16 Discussion Repression (sometimes called motivated forgetting) isa primary ego defense mechanism since the other ego mechanisms use it in tandem with other methods. Thus defense is often 'repression + ....'. Repression is unconscious. When we deliberately and consciously try to push away thoughts, this is suppression. In Freudian terminology, repression is the restraining of a cathexis by an anti- cathexis. Repression is not all bad. If all uncomfortable memories were easily brought to mind we would be faced with a non-stop pain of reliving them. How might this play out in real situations? When a person is being defensive in some way, think about the repressions that may be at the root of their problem. Also listen for speech errors and other signals from the subconscious. You can even start a conversation about recent weird dreams and then listen for further symbols, though be careful with this, as dreams can be very symbolic. Help a person recover from the discomfort and dysfunction that repression brings by digging out the original memory. Be very careful with this, of course - done wrong, it may only cause more pain. If you have caused a person stress and they feel unable to respond, you may find that they act as if nothing had happened. This is a surprisingly common attribute of persuasive situations. It can gain compliance in the shorter term, but can build up problems for later.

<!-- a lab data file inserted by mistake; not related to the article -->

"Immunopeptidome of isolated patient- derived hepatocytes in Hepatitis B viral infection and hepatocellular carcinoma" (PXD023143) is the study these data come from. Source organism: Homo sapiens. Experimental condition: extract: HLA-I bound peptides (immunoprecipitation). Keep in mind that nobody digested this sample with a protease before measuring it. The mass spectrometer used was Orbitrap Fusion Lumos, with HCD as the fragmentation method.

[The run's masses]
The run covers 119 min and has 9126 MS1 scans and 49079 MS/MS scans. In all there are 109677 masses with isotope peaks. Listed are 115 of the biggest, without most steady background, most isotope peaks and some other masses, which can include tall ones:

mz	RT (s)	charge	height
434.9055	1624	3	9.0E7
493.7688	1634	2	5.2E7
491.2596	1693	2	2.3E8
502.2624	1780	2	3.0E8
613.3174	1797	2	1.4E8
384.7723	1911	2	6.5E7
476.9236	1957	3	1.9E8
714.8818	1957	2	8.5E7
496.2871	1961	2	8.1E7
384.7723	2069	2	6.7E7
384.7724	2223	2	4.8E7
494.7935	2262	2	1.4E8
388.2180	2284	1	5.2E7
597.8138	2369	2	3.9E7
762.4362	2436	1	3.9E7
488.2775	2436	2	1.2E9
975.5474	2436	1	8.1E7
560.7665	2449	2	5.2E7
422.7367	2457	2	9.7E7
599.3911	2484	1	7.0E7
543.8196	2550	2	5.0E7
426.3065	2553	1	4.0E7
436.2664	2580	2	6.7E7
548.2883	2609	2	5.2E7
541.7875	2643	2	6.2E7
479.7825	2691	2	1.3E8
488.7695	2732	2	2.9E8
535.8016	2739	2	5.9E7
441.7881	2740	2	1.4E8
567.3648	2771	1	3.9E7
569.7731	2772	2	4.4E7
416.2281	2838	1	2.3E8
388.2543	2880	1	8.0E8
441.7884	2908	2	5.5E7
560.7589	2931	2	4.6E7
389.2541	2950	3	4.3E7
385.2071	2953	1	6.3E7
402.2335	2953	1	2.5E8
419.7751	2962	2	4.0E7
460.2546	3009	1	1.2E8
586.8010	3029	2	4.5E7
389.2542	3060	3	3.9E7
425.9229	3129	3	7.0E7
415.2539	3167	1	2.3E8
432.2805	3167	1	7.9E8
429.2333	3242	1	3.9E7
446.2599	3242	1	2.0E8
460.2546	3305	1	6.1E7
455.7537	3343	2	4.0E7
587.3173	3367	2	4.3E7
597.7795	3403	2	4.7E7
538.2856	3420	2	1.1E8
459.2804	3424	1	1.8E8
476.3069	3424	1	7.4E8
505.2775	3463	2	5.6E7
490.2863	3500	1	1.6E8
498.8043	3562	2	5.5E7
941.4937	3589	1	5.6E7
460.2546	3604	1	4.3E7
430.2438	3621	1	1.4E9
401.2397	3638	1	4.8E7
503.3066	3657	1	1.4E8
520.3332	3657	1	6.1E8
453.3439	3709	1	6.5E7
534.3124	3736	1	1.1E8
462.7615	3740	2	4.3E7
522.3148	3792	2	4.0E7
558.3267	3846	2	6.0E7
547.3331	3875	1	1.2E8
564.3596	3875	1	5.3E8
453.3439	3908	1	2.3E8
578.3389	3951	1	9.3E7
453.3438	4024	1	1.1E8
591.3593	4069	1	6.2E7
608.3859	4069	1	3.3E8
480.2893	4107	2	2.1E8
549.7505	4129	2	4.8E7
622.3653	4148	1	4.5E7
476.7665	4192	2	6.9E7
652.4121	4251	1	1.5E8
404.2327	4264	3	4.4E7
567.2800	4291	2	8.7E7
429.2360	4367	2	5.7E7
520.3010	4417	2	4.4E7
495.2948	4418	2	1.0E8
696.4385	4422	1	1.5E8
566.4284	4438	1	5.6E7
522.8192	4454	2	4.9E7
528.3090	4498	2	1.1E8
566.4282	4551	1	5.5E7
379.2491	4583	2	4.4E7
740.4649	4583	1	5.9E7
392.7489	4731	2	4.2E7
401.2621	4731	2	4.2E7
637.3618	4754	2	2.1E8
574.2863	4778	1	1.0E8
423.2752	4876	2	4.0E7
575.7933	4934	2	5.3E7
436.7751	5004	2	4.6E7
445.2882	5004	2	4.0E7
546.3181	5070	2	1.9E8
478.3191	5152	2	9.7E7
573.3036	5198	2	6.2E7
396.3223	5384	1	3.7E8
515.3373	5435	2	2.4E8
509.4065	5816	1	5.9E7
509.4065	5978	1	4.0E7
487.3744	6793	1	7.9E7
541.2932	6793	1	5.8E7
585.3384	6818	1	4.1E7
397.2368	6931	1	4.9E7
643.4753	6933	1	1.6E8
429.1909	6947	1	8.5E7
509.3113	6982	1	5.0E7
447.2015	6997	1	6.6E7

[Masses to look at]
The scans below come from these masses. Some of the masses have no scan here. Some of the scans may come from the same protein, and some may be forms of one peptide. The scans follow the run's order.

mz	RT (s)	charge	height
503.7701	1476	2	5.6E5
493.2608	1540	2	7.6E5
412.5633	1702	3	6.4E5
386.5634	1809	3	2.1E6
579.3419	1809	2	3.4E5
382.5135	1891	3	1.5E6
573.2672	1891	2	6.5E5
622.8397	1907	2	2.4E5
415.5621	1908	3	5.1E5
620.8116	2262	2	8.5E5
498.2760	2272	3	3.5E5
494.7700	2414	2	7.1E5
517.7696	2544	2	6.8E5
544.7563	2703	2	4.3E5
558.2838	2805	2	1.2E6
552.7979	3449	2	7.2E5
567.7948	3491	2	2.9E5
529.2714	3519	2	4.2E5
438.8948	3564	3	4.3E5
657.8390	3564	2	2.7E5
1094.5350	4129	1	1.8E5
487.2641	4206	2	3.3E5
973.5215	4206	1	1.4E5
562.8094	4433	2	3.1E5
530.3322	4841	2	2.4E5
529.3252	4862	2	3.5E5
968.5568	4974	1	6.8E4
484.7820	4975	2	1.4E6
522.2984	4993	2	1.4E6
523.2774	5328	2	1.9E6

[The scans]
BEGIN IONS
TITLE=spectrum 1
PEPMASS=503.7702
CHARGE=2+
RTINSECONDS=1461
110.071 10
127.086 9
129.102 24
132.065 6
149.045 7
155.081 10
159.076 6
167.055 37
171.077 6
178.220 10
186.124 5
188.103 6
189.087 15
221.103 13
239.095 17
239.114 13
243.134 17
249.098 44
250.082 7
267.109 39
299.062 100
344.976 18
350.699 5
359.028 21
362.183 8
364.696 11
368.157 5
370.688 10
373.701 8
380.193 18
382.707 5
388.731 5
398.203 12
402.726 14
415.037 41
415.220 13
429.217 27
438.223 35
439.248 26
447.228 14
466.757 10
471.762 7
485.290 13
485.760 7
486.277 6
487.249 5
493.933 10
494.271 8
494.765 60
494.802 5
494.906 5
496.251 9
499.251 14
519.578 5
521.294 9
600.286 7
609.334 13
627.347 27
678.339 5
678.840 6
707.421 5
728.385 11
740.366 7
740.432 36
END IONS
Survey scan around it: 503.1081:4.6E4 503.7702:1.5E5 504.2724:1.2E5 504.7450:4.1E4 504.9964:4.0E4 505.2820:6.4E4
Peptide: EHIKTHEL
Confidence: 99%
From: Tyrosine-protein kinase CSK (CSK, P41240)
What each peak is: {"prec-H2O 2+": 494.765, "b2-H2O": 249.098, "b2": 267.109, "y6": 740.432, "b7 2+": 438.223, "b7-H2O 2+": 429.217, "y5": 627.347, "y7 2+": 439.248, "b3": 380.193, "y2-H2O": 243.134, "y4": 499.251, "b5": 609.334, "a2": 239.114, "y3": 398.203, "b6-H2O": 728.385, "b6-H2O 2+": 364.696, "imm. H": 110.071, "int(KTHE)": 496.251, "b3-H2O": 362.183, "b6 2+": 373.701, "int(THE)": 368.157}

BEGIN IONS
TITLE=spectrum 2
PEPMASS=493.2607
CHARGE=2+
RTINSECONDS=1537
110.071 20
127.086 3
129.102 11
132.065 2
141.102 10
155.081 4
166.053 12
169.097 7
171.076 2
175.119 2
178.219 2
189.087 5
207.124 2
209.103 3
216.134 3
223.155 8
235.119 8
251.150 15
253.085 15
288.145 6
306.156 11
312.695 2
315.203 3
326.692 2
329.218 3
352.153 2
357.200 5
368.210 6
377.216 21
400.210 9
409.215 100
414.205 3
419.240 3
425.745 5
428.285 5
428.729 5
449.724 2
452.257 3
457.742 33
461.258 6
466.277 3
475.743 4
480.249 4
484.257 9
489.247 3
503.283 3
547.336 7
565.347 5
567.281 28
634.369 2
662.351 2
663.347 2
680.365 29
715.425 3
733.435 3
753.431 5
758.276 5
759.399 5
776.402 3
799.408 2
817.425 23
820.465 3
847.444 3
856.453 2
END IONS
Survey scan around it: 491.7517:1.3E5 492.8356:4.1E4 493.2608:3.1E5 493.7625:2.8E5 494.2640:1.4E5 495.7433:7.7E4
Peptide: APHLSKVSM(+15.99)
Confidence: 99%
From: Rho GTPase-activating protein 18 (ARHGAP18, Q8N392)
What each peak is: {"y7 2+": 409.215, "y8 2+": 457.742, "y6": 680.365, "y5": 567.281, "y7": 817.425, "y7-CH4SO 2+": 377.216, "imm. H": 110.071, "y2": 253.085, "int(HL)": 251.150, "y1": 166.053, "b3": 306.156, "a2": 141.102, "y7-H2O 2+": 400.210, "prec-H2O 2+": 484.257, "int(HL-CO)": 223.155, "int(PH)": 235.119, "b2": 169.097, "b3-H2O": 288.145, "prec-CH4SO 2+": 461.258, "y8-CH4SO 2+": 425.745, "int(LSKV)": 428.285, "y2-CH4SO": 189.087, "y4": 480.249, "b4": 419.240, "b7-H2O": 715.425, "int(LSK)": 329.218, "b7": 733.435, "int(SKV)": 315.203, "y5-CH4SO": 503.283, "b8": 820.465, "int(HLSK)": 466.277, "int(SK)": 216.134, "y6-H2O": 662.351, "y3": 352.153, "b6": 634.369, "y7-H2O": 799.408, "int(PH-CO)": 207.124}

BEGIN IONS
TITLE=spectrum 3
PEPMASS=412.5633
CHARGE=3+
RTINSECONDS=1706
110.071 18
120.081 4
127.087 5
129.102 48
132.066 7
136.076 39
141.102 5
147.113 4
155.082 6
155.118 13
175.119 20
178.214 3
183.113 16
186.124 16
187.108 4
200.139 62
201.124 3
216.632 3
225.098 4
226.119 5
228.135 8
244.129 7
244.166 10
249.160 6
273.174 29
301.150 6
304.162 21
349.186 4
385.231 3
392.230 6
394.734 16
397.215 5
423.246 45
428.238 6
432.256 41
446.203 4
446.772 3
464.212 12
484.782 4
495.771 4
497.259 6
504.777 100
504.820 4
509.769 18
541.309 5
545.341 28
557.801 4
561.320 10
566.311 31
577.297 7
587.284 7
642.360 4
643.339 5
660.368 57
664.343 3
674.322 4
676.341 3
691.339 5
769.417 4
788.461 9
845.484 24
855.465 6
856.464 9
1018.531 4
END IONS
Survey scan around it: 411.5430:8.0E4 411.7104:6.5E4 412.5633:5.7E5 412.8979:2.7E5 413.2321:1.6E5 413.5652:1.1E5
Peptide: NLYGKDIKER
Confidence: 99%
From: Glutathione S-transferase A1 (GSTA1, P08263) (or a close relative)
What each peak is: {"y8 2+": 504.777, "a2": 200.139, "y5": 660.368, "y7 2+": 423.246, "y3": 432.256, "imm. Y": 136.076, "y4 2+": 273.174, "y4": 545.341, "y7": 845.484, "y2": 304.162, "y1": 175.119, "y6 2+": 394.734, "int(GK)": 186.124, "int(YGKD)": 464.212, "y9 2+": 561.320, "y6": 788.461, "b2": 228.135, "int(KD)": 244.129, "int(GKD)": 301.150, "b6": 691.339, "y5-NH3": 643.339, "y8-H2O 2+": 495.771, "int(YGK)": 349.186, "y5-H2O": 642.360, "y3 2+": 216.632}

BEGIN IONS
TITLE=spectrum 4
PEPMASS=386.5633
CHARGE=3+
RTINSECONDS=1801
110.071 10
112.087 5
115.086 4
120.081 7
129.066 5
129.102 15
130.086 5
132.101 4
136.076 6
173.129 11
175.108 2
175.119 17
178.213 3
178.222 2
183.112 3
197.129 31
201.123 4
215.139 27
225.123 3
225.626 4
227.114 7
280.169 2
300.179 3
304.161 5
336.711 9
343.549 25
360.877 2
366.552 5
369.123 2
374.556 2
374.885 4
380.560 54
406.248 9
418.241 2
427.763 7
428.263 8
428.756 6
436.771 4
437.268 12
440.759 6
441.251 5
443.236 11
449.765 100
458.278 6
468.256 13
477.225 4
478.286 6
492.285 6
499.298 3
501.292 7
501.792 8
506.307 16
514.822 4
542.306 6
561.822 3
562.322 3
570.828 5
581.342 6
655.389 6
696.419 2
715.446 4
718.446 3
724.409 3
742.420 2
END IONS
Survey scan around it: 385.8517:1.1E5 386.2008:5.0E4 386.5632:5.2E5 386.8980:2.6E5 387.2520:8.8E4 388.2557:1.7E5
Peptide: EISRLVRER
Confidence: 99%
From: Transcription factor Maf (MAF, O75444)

17 Sublimation Description Sublimation is the transformation of unwanted impulses into something less harmful. This can simply be a distracting release or may be a constructive and valuable piece of work. When we are faced with the dissonance of uncomfortable thoughts, we create psychic energy. This has to go somewhere. Sublimation channels this energy away from destructive acts and into something that is socially acceptable and/or creatively effective. Many sports and games are sublimations of aggressive urges, as we sublimate the desire to fight into the ritualistic activities of formal competition. Examples I am angry. I go out and chop wood. I end up with a useful pile of firewood. I am also fitter and nobody is harmed. A person who has an obsessive need for control and order becomes a successful business entrepreneur. A person with strong sexual urges becomes an artist. A man who has extra-marital desires takes up household repairs when his wife is out of town. The brilliant student with strong aggressive energies and deep desires to control people finds himself attracted to careers such as medicine in which he can have great power and control over patients and staff in the context of doing good for people. The underlying aggressive urge might sometimes be seen in mistreatment of nurses or remarks to others about patients’ shortcomings.